In October 2009, Omara was one of the first Cuban artists to play in USA for six years. She performed two wonderful concerts in San Francisco and Los Angeles, which left both the audiences and the critics wanting more.
The following month the album Gracias won the Latin Grammytm Award for the Best Contemporary Tropical Album. It was a very special night as Omara was there to receive the prize in person and she also presented one of the awards, the first time that a Cuban artist has done this.
The album was also later nominated for a Grammy in the Best Tropical Latin Album category.
Omara continues to bring her rich, soulful brand of Latin music and balladry to live audiences. After touring in the USA with Roberto Fonseca in the spring of 2010, during the summer months she was on the road with the Orquesta Buena Vista Social Club performing at some of Europe’s most prestigious festivals. Omara will tour again in the USA during autumn and is planning some new exciting projects for 2011.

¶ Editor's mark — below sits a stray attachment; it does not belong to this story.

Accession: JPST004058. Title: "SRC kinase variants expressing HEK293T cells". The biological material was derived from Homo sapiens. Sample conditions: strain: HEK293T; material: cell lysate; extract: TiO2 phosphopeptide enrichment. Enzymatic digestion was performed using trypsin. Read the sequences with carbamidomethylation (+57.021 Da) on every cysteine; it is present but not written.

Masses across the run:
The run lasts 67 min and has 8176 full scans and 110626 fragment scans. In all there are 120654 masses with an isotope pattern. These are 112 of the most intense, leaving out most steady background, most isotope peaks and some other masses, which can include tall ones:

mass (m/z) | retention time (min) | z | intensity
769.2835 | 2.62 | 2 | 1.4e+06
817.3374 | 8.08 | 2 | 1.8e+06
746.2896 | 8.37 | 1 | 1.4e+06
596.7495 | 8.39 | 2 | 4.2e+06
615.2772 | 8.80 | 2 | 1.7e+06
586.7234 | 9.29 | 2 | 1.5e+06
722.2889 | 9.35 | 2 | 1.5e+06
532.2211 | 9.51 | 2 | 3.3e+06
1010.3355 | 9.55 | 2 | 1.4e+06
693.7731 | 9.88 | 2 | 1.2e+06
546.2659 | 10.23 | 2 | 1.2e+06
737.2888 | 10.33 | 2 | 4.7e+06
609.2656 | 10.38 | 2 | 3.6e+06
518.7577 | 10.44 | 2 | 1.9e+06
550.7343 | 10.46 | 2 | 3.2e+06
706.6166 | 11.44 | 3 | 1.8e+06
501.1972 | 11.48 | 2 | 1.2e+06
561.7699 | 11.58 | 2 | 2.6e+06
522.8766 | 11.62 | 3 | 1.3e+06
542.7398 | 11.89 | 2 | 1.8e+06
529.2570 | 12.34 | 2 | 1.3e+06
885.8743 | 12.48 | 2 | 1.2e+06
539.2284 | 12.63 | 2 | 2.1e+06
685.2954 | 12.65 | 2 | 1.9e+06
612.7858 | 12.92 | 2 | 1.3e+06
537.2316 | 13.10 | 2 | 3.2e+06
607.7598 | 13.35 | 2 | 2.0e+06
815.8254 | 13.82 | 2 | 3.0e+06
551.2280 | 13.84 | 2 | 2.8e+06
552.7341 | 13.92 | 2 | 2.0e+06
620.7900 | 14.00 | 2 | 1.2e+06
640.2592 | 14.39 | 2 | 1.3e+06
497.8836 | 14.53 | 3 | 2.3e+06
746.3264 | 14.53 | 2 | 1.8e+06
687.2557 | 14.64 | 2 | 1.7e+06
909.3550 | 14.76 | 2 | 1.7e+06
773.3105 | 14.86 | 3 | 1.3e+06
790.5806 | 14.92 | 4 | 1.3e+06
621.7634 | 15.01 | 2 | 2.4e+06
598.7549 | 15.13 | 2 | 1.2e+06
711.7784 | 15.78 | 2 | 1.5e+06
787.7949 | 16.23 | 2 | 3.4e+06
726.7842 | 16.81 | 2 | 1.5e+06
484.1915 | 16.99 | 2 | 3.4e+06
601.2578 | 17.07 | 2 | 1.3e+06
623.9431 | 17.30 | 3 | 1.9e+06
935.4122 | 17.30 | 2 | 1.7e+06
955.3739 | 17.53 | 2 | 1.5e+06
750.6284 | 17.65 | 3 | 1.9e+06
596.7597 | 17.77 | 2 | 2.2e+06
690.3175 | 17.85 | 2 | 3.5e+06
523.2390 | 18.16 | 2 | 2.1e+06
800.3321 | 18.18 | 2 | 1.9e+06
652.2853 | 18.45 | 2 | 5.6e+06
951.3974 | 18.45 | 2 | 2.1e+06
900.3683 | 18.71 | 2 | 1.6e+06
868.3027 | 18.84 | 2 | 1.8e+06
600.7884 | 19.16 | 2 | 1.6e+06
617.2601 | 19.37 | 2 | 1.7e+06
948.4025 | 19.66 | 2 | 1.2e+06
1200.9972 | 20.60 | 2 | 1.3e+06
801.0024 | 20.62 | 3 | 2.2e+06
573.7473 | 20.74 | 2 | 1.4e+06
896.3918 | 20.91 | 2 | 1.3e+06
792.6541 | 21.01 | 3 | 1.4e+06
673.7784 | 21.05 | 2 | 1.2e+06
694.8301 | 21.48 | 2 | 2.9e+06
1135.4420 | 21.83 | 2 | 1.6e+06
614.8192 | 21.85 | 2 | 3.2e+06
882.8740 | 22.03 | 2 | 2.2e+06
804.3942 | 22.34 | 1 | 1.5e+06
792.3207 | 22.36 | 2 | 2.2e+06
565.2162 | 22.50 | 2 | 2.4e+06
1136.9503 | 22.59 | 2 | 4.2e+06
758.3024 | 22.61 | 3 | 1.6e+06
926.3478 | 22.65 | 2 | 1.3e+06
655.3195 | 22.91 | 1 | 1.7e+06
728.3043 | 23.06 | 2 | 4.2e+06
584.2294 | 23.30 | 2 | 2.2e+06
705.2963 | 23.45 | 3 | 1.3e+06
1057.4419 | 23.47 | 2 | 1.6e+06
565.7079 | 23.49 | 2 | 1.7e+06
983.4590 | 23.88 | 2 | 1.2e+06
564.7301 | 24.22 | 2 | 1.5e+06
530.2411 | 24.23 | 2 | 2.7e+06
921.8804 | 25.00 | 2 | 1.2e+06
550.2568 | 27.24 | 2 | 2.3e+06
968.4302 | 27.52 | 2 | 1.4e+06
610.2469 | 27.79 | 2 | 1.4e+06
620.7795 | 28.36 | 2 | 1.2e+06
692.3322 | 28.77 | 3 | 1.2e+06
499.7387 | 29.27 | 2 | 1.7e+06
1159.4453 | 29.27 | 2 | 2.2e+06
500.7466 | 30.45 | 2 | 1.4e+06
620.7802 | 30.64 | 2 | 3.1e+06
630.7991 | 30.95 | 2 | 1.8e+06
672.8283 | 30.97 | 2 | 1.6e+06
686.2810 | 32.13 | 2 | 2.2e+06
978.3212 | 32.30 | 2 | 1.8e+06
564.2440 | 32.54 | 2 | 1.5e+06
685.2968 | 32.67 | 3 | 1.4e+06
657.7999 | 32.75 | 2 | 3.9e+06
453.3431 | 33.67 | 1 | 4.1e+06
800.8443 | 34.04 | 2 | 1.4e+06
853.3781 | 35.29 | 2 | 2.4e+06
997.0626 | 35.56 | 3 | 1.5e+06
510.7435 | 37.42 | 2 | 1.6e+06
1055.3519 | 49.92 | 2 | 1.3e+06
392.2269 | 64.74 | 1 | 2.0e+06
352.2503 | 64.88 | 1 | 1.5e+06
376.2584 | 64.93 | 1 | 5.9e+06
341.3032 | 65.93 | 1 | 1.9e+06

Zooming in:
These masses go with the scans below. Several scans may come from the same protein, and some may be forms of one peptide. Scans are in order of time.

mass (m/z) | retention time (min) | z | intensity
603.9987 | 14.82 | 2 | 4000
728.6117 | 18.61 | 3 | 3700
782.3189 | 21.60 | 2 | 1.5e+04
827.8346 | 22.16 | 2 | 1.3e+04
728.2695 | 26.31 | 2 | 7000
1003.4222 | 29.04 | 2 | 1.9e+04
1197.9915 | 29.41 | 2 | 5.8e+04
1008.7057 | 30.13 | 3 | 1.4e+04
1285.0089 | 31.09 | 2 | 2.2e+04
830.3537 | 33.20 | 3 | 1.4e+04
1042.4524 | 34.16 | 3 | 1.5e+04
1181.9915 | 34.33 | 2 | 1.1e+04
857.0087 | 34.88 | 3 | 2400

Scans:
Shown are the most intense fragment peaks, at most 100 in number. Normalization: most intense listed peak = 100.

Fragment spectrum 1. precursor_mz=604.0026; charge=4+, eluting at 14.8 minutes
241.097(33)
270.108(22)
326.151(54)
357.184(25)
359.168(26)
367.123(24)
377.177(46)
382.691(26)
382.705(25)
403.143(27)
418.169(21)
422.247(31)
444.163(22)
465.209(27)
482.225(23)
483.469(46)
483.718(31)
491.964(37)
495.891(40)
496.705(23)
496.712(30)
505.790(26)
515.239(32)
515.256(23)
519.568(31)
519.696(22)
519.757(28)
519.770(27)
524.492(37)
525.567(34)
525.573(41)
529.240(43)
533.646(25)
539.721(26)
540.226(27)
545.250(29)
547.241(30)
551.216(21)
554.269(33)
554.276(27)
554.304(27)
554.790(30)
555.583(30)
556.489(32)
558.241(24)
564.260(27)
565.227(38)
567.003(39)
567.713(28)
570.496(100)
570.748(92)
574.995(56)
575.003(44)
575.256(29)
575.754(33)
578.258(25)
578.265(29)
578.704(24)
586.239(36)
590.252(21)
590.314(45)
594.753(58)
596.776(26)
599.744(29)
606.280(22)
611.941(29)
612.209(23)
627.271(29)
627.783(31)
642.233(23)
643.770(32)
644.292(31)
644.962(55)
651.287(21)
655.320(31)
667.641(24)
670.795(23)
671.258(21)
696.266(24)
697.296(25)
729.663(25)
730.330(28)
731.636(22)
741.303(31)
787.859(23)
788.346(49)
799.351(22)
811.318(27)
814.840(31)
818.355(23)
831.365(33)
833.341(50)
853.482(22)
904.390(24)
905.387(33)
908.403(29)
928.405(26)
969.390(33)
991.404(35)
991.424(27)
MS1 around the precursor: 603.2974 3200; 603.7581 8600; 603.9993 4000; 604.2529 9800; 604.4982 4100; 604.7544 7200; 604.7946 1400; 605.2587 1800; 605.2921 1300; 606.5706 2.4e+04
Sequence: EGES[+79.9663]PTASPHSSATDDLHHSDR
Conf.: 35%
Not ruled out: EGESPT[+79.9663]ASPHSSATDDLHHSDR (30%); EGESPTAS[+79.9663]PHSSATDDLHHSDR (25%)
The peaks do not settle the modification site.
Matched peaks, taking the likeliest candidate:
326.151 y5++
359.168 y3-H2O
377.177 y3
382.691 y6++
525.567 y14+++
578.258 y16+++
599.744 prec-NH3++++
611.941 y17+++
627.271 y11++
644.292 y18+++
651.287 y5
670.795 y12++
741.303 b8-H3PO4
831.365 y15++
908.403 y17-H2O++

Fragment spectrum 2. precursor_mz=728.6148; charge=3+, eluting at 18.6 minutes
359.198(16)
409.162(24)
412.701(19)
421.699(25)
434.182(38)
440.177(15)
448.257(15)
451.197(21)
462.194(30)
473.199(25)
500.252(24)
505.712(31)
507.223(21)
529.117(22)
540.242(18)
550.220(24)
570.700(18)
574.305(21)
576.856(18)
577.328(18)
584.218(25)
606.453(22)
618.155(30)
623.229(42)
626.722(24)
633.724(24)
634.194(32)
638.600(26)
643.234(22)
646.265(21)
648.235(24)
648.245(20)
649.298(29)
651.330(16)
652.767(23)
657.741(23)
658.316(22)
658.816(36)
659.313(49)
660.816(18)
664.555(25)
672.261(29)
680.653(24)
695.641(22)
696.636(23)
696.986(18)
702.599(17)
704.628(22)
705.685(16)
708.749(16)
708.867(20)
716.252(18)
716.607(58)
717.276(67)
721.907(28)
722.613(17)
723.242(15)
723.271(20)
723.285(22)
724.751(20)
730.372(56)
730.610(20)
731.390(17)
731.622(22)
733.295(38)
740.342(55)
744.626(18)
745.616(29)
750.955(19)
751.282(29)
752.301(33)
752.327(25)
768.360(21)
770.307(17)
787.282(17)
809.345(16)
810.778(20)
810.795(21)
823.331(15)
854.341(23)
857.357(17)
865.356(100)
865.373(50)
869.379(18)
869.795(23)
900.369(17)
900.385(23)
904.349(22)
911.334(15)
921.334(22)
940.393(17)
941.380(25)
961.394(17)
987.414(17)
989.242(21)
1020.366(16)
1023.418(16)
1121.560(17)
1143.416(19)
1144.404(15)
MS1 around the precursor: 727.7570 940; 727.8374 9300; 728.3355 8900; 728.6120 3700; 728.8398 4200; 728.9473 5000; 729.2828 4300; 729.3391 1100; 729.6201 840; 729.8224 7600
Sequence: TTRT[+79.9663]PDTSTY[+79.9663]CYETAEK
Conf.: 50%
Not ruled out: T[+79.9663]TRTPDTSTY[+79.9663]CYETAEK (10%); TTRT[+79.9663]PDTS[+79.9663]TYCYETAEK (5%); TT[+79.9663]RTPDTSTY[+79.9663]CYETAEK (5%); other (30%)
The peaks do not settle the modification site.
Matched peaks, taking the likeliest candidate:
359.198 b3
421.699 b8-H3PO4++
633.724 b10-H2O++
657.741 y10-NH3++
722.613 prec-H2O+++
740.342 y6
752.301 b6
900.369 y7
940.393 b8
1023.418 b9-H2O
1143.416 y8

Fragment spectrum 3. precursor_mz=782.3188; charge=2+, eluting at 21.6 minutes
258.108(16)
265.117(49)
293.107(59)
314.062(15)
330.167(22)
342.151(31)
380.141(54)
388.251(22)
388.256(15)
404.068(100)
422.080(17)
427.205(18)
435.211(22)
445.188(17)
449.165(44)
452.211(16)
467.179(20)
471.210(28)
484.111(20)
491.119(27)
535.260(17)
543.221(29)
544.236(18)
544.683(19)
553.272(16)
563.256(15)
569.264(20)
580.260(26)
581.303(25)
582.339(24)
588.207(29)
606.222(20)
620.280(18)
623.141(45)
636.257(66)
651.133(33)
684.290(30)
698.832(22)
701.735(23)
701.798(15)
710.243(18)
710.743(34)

Text by Ferran Esteve Translation by Robert Taylor
Orquesta Buena Vista Social Club® featuring Omara Portuondo "Quizás, quizás, ..."
Jazz in Marciac 2009
Orquesta Buena Vista Social Club® featuring Omara Portuondo "Silencio"
Jazz in Marciac 2009
Orquesta Buena Vista Social Club® featuring Omara Portuondo "Candela"
Jazz in Marciac 2009